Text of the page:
The telehealth revolution: Strengthening the doctor-patient relationship

My work in telehealth started about five years ago when the system was still quite primitive. Even back then, it was clear that the potential of telehealth was of tremendous value for patients, doctors, and healthcare teams, and it was only a matter of time before we would begin implementing this kind of care on mass scale.

Because of the COVID-19 pandemic, telehealth has not only become available and accessible, but is basically a requirement. It provides a platform for doctors to take care of their patients without putting them at unnecessary risk.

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The past five years have been important for the entire industry to understand compliance platforms, and doctors and their patients are now able to have this valuable technology for face-to-face interaction.

Telehealth is revolutionary because of its potential to enhance the doctor-patient relationship. Patients often feel more like commodities rather than human beings in need of care. With frenetic, overloaded schedules, doctors can lose sight of the fact that when it comes down to it, we are here to provide care in the most efficient and effective way possible. Telehealth provides this unique space for nurturing and restoring the integrity of the doctor-patient relationship.

Since the COVID-19 pandemic began, approximately 65% to 80% of pre-op and post-op visits on my service can now be handled digitally. This cuts out a lot of driving, parking, and waiting in line – in short, hassle. If we need to see a patient in the office, we can identify the issue digitally, bring them in, and rapidly deal with it.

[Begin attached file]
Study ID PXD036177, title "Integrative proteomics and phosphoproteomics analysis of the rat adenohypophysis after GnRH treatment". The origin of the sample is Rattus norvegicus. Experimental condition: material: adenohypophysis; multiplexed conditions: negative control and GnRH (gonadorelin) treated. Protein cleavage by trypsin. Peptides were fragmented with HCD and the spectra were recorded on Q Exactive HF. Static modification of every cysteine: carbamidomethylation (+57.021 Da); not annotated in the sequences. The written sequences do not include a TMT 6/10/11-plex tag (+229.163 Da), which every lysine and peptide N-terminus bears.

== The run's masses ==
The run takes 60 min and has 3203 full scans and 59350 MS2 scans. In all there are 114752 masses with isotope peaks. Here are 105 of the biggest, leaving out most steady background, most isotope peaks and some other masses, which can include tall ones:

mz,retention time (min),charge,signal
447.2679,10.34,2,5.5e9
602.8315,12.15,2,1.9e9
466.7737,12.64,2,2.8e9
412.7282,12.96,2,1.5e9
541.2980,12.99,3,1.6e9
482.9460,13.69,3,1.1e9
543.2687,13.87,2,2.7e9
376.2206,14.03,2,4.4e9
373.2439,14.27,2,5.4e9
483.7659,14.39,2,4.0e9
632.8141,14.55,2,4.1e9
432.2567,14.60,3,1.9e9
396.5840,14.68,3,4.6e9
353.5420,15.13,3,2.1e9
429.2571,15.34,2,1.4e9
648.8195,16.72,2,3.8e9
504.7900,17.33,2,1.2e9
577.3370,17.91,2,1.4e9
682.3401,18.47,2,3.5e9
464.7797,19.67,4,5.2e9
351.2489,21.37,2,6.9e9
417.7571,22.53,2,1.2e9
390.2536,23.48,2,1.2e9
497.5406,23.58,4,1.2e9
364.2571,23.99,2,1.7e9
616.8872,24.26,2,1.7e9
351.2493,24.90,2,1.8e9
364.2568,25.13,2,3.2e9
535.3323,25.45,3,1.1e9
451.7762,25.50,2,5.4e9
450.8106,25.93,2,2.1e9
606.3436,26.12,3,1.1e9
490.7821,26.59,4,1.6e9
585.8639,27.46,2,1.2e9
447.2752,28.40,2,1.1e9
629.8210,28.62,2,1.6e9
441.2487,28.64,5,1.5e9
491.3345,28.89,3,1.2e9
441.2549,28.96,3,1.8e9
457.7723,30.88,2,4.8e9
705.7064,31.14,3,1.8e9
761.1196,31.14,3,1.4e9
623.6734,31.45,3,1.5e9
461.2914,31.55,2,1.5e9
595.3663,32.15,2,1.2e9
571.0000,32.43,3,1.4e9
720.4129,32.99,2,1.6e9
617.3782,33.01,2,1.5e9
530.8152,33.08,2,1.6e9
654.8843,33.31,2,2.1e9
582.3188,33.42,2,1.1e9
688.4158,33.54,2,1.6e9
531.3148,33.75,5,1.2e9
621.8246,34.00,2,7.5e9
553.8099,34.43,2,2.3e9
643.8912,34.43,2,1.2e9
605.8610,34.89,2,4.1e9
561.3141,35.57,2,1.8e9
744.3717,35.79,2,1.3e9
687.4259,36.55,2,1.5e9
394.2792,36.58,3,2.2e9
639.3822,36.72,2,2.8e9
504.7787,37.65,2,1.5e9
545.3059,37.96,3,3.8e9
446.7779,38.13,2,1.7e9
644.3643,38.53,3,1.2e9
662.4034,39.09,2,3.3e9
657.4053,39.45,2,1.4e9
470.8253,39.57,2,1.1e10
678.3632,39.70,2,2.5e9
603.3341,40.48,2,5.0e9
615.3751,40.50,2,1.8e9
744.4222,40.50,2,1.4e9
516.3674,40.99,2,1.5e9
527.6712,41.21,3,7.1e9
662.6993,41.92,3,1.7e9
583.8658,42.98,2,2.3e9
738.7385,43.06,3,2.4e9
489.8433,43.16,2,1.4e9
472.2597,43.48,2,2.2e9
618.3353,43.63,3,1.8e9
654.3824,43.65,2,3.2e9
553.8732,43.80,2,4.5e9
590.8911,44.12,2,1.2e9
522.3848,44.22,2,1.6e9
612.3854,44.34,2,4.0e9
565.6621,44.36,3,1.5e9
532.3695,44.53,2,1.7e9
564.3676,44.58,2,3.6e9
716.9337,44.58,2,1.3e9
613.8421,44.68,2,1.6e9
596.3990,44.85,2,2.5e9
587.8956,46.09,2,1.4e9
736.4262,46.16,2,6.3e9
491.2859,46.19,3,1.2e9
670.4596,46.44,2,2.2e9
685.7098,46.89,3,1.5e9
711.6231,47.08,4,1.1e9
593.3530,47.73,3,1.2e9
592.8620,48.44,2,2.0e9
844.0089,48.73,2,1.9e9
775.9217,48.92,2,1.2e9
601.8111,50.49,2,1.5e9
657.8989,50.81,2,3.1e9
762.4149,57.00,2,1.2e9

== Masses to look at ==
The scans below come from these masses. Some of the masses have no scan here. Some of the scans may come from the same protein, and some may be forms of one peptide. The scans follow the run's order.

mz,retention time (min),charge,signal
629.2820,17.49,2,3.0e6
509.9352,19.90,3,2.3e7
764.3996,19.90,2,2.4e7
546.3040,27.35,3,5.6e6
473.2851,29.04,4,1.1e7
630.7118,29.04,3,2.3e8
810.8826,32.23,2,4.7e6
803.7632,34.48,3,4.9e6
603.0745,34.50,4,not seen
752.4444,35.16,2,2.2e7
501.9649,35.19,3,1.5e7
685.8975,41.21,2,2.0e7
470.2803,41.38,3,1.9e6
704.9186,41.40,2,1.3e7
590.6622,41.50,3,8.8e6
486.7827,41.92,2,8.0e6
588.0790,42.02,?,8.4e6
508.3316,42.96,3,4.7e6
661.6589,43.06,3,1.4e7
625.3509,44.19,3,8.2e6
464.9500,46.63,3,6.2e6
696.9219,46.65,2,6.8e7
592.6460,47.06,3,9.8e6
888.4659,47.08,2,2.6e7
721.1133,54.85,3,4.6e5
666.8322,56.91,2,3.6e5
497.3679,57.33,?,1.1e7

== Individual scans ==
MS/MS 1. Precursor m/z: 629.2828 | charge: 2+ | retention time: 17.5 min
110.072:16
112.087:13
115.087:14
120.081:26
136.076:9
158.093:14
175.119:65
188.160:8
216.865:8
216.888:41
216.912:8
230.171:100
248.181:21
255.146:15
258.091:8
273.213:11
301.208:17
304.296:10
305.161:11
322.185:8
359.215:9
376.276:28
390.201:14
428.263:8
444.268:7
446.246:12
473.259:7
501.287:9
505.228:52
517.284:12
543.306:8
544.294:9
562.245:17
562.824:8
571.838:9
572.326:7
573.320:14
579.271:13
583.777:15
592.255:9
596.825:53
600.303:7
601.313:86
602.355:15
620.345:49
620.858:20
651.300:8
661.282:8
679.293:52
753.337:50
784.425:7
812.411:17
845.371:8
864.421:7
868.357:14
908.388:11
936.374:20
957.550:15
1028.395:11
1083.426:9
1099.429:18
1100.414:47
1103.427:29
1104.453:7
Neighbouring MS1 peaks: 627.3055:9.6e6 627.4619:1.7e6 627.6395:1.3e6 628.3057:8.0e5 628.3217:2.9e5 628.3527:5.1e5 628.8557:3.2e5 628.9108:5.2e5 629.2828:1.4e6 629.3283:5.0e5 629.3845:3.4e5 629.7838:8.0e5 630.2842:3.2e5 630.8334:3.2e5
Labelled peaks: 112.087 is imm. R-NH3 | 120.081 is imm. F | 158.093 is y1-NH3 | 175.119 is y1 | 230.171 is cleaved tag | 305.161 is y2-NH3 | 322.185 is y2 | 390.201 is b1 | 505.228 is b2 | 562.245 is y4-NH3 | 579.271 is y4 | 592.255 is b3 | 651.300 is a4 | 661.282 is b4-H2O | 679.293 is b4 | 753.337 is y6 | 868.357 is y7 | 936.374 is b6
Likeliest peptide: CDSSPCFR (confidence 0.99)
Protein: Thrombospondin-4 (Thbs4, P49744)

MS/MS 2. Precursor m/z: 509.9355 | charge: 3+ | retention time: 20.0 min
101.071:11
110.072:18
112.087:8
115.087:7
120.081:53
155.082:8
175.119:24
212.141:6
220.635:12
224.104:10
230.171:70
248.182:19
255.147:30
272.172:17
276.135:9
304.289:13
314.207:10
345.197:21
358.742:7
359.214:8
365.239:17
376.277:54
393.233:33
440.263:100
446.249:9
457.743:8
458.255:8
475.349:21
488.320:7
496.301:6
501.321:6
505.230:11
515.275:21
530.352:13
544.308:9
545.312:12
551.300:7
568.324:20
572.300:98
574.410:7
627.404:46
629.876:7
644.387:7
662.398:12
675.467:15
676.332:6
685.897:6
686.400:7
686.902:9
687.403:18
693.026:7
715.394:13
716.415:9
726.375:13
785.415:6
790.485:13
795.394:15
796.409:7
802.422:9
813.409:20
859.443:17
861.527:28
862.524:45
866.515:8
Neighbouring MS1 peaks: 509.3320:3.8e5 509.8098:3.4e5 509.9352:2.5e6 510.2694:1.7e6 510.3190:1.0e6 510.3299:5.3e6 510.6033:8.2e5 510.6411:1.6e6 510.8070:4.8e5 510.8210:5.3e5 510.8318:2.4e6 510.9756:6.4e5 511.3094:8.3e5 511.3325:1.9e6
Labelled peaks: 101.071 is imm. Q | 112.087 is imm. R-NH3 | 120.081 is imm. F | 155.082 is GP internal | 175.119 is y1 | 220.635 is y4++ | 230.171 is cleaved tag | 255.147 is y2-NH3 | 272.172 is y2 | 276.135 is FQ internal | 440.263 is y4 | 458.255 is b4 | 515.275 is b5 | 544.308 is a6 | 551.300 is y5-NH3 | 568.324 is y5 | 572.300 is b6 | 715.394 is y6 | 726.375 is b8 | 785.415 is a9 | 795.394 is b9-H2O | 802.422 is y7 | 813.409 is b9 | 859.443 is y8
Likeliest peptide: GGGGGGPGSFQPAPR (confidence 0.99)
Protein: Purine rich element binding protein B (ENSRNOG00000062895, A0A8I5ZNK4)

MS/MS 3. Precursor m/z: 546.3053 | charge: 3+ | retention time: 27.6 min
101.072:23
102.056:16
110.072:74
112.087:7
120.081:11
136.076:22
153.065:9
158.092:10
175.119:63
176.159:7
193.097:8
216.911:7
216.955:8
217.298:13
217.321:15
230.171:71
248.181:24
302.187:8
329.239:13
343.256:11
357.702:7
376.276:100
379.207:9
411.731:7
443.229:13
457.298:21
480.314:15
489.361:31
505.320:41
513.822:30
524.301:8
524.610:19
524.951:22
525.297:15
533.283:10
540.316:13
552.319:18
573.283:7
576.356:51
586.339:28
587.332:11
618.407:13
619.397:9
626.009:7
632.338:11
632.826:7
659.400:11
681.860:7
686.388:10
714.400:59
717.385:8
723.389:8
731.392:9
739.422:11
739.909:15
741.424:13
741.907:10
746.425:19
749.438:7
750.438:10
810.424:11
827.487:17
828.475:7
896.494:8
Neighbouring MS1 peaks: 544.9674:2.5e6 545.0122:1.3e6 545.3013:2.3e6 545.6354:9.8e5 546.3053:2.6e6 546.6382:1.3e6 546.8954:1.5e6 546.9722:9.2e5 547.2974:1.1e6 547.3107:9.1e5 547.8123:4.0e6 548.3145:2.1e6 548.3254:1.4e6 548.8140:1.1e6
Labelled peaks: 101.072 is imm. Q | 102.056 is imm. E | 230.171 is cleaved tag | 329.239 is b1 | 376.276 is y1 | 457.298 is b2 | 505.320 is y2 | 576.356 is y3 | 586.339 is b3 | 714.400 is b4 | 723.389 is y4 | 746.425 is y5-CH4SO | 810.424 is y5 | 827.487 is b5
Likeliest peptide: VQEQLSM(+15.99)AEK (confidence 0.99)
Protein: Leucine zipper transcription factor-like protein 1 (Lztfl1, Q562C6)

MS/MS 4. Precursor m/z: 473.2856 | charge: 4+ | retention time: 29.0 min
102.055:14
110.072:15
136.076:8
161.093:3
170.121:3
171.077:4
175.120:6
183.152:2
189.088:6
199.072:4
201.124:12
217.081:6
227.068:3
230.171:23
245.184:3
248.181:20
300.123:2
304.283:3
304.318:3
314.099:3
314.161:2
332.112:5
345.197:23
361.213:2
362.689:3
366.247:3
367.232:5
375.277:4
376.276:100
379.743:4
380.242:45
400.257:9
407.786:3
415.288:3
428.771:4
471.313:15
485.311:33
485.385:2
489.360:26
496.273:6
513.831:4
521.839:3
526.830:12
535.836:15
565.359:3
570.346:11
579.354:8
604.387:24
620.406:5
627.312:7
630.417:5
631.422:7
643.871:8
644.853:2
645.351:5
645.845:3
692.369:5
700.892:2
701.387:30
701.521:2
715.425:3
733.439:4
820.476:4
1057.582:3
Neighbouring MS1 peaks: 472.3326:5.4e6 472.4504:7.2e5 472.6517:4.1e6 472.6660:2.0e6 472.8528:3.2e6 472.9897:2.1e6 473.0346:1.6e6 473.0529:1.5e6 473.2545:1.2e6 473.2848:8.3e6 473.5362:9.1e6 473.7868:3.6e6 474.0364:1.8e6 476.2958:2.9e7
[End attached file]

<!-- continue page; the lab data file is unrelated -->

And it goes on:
Another benefit of telehealth for patients is that if they have been diagnosed with cancer at their local provider, they can upload the scans, tests, and biopsy results and then I can review those digitally. We then decide whether they need to be seen in person. It may sound trivial, but if you know anyone who has gone through a process of getting a second opinion, then you know it is no small feat. When a person is dealing with a serious illness, any travel or extra effort to get around can be taxing.

For example, if a patient is going to undergo a major surgery and wants a second opinion from an expert in our practice, they can reach out and we will provide it for them. We can see the person digitally and give them an idea of what they can expect before they make the long, physical journey to get here.

For those who see telehealth as scary and new – try to think of it as a feature that can make your life easier and create the opening for a better, more personalized relationship with your physician.

The last thing I will mention is the potential for doctors to “see” more patients in a day. If a doctor sees 25 patients with complex cancers in a clinic day, and half of them can be seen via a telehealth platform, then that opens up more space for patients to be seen and cared for – both online and in person.

Even if the number of patients in a clinic remains the same, telehealth certainly adds another dimension of personalized care that benefits everyone.

Additional Resources

Learn more about telehealth services at Baylor or call (713) 798-1000.

What is telemedicine?

-By Dr. Edward Reece, professor and chief of adult plastic surgery in the Michael E. DeBakey Department of Surgery at Baylor College of Medicine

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